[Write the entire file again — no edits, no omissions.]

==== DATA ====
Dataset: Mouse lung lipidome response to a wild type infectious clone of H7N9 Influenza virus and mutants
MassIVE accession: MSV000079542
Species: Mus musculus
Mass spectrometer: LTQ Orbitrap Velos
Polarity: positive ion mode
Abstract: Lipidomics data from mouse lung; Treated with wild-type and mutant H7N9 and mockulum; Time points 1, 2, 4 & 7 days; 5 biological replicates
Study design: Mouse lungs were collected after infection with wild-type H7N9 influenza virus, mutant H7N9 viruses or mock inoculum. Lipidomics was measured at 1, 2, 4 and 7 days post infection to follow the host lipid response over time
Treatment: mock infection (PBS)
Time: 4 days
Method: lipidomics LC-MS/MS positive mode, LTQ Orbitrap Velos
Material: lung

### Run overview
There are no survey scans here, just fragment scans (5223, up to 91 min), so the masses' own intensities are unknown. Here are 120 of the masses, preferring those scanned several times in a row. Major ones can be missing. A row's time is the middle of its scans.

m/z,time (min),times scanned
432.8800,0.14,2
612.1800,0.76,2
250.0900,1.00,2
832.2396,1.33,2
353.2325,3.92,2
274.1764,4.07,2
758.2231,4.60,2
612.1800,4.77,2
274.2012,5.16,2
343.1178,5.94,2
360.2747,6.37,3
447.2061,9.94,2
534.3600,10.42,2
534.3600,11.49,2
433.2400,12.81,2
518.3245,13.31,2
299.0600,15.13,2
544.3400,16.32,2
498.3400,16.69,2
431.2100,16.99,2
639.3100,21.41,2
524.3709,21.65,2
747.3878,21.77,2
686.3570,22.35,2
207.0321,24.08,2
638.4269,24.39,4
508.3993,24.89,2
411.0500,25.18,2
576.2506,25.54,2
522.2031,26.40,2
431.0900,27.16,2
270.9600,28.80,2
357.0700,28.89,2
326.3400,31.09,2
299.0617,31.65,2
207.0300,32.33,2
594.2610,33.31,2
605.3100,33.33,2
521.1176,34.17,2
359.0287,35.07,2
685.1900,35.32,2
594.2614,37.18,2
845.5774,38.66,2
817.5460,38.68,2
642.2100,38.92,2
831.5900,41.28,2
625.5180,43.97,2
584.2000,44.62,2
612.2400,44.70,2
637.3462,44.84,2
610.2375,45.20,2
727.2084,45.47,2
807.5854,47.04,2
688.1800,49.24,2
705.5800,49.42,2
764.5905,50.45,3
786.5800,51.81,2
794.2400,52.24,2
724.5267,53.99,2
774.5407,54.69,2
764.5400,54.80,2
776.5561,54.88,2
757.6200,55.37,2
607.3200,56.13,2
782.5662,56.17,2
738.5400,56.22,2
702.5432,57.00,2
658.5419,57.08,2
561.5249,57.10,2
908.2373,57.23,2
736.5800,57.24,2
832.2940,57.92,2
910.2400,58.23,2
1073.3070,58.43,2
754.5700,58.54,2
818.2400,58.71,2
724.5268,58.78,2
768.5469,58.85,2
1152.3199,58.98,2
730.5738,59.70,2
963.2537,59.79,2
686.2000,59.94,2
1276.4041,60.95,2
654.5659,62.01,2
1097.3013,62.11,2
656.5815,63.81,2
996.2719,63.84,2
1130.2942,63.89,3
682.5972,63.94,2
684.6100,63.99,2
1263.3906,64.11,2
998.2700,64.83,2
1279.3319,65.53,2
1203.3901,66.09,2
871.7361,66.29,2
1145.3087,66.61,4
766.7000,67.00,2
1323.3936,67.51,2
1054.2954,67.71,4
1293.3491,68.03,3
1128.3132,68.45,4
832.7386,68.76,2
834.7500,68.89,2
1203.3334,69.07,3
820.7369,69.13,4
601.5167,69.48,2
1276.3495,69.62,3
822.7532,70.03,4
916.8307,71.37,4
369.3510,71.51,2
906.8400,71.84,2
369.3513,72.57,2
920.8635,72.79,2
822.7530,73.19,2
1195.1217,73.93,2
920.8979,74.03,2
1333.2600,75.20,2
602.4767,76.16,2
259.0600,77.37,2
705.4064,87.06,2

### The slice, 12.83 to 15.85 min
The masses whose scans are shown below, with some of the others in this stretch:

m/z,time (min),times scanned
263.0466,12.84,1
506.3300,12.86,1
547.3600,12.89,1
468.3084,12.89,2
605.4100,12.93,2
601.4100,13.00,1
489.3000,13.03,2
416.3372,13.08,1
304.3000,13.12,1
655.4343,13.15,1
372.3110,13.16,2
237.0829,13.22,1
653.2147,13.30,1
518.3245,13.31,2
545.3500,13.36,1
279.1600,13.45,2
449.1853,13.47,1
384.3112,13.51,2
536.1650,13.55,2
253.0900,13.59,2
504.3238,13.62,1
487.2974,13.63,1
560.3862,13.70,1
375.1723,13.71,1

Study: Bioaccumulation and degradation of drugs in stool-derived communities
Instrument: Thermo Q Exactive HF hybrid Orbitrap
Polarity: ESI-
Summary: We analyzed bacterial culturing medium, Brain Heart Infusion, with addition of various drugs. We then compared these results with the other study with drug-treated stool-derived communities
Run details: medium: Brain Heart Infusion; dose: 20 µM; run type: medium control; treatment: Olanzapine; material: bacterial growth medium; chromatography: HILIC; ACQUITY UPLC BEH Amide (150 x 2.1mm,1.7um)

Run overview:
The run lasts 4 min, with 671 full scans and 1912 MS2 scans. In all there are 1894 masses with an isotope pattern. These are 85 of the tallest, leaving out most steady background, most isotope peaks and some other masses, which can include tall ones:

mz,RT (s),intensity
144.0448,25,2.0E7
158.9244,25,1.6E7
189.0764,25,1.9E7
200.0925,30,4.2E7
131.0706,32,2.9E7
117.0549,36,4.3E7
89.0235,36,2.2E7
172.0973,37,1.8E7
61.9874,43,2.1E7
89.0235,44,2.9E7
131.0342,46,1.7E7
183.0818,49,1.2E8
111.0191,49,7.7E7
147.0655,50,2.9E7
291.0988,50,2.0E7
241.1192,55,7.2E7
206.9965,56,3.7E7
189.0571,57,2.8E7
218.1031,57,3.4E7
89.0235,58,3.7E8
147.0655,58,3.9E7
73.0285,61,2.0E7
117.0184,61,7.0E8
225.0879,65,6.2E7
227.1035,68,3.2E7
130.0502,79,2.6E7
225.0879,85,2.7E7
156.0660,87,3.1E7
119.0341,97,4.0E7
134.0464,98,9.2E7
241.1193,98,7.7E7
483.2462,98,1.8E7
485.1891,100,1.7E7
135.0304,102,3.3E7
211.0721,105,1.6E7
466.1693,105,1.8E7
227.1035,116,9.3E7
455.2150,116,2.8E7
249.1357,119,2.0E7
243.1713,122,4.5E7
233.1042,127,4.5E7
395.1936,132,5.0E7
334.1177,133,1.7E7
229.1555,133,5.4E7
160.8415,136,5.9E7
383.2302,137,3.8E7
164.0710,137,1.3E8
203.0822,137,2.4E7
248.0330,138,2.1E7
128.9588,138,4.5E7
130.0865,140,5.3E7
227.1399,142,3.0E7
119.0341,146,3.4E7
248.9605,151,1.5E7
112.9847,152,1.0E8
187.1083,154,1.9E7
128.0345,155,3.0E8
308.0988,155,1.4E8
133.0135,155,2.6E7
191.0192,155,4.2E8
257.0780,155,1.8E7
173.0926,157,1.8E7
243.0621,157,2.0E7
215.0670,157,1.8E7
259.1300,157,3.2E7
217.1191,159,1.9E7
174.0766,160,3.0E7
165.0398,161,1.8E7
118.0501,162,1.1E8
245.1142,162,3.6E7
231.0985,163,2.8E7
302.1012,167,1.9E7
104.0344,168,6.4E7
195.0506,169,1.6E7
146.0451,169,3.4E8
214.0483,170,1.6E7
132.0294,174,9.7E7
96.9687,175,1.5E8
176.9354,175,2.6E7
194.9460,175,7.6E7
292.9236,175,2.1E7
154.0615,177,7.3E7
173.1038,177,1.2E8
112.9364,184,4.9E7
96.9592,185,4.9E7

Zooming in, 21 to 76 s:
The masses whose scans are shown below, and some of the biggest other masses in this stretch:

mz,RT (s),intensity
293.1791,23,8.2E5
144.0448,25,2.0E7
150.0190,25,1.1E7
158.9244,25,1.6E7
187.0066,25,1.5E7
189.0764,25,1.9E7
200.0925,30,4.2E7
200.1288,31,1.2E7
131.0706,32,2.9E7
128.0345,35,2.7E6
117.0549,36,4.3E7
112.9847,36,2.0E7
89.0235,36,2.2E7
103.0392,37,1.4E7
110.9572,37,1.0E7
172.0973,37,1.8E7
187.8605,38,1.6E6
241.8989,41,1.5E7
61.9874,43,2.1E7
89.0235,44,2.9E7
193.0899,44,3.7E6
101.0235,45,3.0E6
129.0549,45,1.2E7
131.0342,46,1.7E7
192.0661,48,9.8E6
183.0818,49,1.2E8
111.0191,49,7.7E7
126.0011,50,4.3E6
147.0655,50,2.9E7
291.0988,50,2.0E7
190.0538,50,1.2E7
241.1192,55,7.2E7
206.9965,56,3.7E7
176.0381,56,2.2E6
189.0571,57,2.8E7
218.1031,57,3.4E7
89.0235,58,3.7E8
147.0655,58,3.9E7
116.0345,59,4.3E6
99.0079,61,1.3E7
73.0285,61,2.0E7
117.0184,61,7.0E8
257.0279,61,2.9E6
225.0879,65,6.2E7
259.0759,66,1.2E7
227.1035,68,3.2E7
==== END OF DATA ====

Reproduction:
Dataset: Mouse lung lipidome response to a wild type infectious clone of H7N9 Influenza virus and mutants
MassIVE accession: MSV000079542
Species: Mus musculus
Mass spectrometer: LTQ Orbitrap Velos
Polarity: positive ion mode
Abstract: Lipidomics data from mouse lung; Treated with wild-type and mutant H7N9 and mockulum; Time points 1, 2, 4 & 7 days; 5 biological replicates
Study design: Mouse lungs were collected after infection with wild-type H7N9 influenza virus, mutant H7N9 viruses or mock inoculum. Lipidomics was measured at 1, 2, 4 and 7 days post infection to follow the host lipid response over time
Treatment: mock infection (PBS)
Time: 4 days
Method: lipidomics LC-MS/MS positive mode, LTQ Orbitrap Velos
Material: lung

### Run overview
There are no survey scans here, just fragment scans (5223, up to 91 min), so the masses' own intensities are unknown. Here are 120 of the masses, preferring those scanned several times in a row. Major ones can be missing. A row's time is the middle of its scans.

m/z,time (min),times scanned
432.8800,0.14,2
612.1800,0.76,2
250.0900,1.00,2
832.2396,1.33,2
353.2325,3.92,2
274.1764,4.07,2
758.2231,4.60,2
612.1800,4.77,2
274.2012,5.16,2
343.1178,5.94,2
360.2747,6.37,3
447.2061,9.94,2
534.3600,10.42,2
534.3600,11.49,2
433.2400,12.81,2
518.3245,13.31,2
299.0600,15.13,2
544.3400,16.32,2
498.3400,16.69,2
431.2100,16.99,2
639.3100,21.41,2
524.3709,21.65,2
747.3878,21.77,2
686.3570,22.35,2
207.0321,24.08,2
638.4269,24.39,4
508.3993,24.89,2
411.0500,25.18,2
576.2506,25.54,2
522.2031,26.40,2
431.0900,27.16,2
270.9600,28.80,2
357.0700,28.89,2
326.3400,31.09,2
299.0617,31.65,2
207.0300,32.33,2
594.2610,33.31,2
605.3100,33.33,2
521.1176,34.17,2
359.0287,35.07,2
685.1900,35.32,2
594.2614,37.18,2
845.5774,38.66,2
817.5460,38.68,2
642.2100,38.92,2
831.5900,41.28,2
625.5180,43.97,2
584.2000,44.62,2
612.2400,44.70,2
637.3462,44.84,2
610.2375,45.20,2
727.2084,45.47,2
807.5854,47.04,2
688.1800,49.24,2
705.5800,49.42,2
764.5905,50.45,3
786.5800,51.81,2
794.2400,52.24,2
724.5267,53.99,2
774.5407,54.69,2
764.5400,54.80,2
776.5561,54.88,2
757.6200,55.37,2
607.3200,56.13,2
782.5662,56.17,2
738.5400,56.22,2
702.5432,57.00,2
658.5419,57.08,2
561.5249,57.10,2
908.2373,57.23,2
736.5800,57.24,2
832.2940,57.92,2
910.2400,58.23,2
1073.3070,58.43,2
754.5700,58.54,2
818.2400,58.71,2
724.5268,58.78,2
768.5469,58.85,2
1152.3199,58.98,2
730.5738,59.70,2
963.2537,59.79,2
686.2000,59.94,2
1276.4041,60.95,2
654.5659,62.01,2
1097.3013,62.11,2
656.5815,63.81,2
996.2719,63.84,2
1130.2942,63.89,3
682.5972,63.94,2
684.6100,63.99,2
1263.3906,64.11,2
998.2700,64.83,2
1279.3319,65.53,2
1203.3901,66.09,2
871.7361,66.29,2
1145.3087,66.61,4
766.7000,67.00,2
1323.3936,67.51,2
1054.2954,67.71,4
1293.3491,68.03,3
1128.3132,68.45,4
832.7386,68.76,2
834.7500,68.89,2
1203.3334,69.07,3
820.7369,69.13,4
601.5167,69.48,2
1276.3495,69.62,3
822.7532,70.03,4
916.8307,71.37,4
369.3510,71.51,2
906.8400,71.84,2
369.3513,72.57,2
920.8635,72.79,2
822.7530,73.19,2
1195.1217,73.93,2
920.8979,74.03,2
1333.2600,75.20,2
602.4767,76.16,2
259.0600,77.37,2
705.4064,87.06,2

### The slice, 12.83 to 15.85 min
The masses whose scans are shown below, with some of the others in this stretch:

m/z,time (min),times scanned
263.0466,12.84,1
506.3300,12.86,1
547.3600,12.89,1
468.3084,12.89,2
605.4100,12.93,2
601.4100,13.00,1
489.3000,13.03,2
416.3372,13.08,1
304.3000,13.12,1
655.4343,13.15,1
372.3110,13.16,2
237.0829,13.22,1
653.2147,13.30,1
518.3245,13.31,2
545.3500,13.36,1
279.1600,13.45,2
449.1853,13.47,1
384.3112,13.51,2
536.1650,13.55,2
253.0900,13.59,2
504.3238,13.62,1
487.2974,13.63,1
560.3862,13.70,1
375.1723,13.71,1

Study: Bioaccumulation and degradation of drugs in stool-derived communities
Instrument: Thermo Q Exactive HF hybrid Orbitrap
Polarity: ESI-
Summary: We analyzed bacterial culturing medium, Brain Heart Infusion, with addition of various drugs. We then compared these results with the other study with drug-treated stool-derived communities
Run details: medium: Brain Heart Infusion; dose: 20 µM; run type: medium control; treatment: Olanzapine; material: bacterial growth medium; chromatography: HILIC; ACQUITY UPLC BEH Amide (150 x 2.1mm,1.7um)

Run overview:
The run lasts 4 min, with 671 full scans and 1912 MS2 scans. In all there are 1894 masses with an isotope pattern. These are 85 of the tallest, leaving out most steady background, most isotope peaks and some other masses, which can include tall ones:

mz,RT (s),intensity
144.0448,25,2.0E7
158.9244,25,1.6E7
189.0764,25,1.9E7
200.0925,30,4.2E7
131.0706,32,2.9E7
117.0549,36,4.3E7
89.0235,36,2.2E7
172.0973,37,1.8E7
61.9874,43,2.1E7
89.0235,44,2.9E7
131.0342,46,1.7E7
183.0818,49,1.2E8
111.0191,49,7.7E7
147.0655,50,2.9E7
291.0988,50,2.0E7
241.1192,55,7.2E7
206.9965,56,3.7E7
189.0571,57,2.8E7
218.1031,57,3.4E7
89.0235,58,3.7E8
147.0655,58,3.9E7
73.0285,61,2.0E7
117.0184,61,7.0E8
225.0879,65,6.2E7
227.1035,68,3.2E7
130.0502,79,2.6E7
225.0879,85,2.7E7
156.0660,87,3.1E7
119.0341,97,4.0E7
134.0464,98,9.2E7
241.1193,98,7.7E7
483.2462,98,1.8E7
485.1891,100,1.7E7
135.0304,102,3.3E7
211.0721,105,1.6E7
466.1693,105,1.8E7
227.1035,116,9.3E7
455.2150,116,2.8E7
249.1357,119,2.0E7
243.1713,122,4.5E7
233.1042,127,4.5E7
395.1936,132,5.0E7
334.1177,133,1.7E7
229.1555,133,5.4E7
160.8415,136,5.9E7
383.2302,137,3.8E7
164.0710,137,1.3E8
203.0822,137,2.4E7
248.0330,138,2.1E7
128.9588,138,4.5E7
130.0865,140,5.3E7
227.1399,142,3.0E7
119.0341,146,3.4E7
248.9605,151,1.5E7
112.9847,152,1.0E8
187.1083,154,1.9E7
128.0345,155,3.0E8
308.0988,155,1.4E8
133.0135,155,2.6E7
191.0192,155,4.2E8
257.0780,155,1.8E7
173.0926,157,1.8E7
243.0621,157,2.0E7
215.0670,157,1.8E7
259.1300,157,3.2E7
217.1191,159,1.9E7
174.0766,160,3.0E7
165.0398,161,1.8E7
118.0501,162,1.1E8
245.1142,162,3.6E7
231.0985,163,2.8E7
302.1012,167,1.9E7
104.0344,168,6.4E7
195.0506,169,1.6E7
146.0451,169,3.4E8
214.0483,170,1.6E7
132.0294,174,9.7E7
96.9687,175,1.5E8
176.9354,175,2.6E7
194.9460,175,7.6E7
292.9236,175,2.1E7
154.0615,177,7.3E7
173.1038,177,1.2E8
112.9364,184,4.9E7
96.9592,185,4.9E7

Zooming in, 21 to 76 s:
The masses whose scans are shown below, and some of the biggest other masses in this stretch:

mz,RT (s),intensity
293.1791,23,8.2E5
144.0448,25,2.0E7
150.0190,25,1.1E7
158.9244,25,1.6E7
187.0066,25,1.5E7
189.0764,25,1.9E7
200.0925,30,4.2E7
200.1288,31,1.2E7
131.0706,32,2.9E7
128.0345,35,2.7E6
117.0549,36,4.3E7
112.9847,36,2.0E7
89.0235,36,2.2E7
103.0392,37,1.4E7
110.9572,37,1.0E7
172.0973,37,1.8E7
187.8605,38,1.6E6
241.8989,41,1.5E7
61.9874,43,2.1E7
89.0235,44,2.9E7
193.0899,44,3.7E6
101.0235,45,3.0E6
129.0549,45,1.2E7
131.0342,46,1.7E7
192.0661,48,9.8E6
183.0818,49,1.2E8
111.0191,49,7.7E7
126.0011,50,4.3E6
147.0655,50,2.9E7
291.0988,50,2.0E7
190.0538,50,1.2E7
241.1192,55,7.2E7
206.9965,56,3.7E7
176.0381,56,2.2E6
189.0571,57,2.8E7
218.1031,57,3.4E7
89.0235,58,3.7E8
147.0655,58,3.9E7
116.0345,59,4.3E6
99.0079,61,1.3E7
73.0285,61,2.0E7
117.0184,61,7.0E8
257.0279,61,2.9E6
225.0879,65,6.2E7
259.0759,66,1.2E7
227.1035,68,3.2E7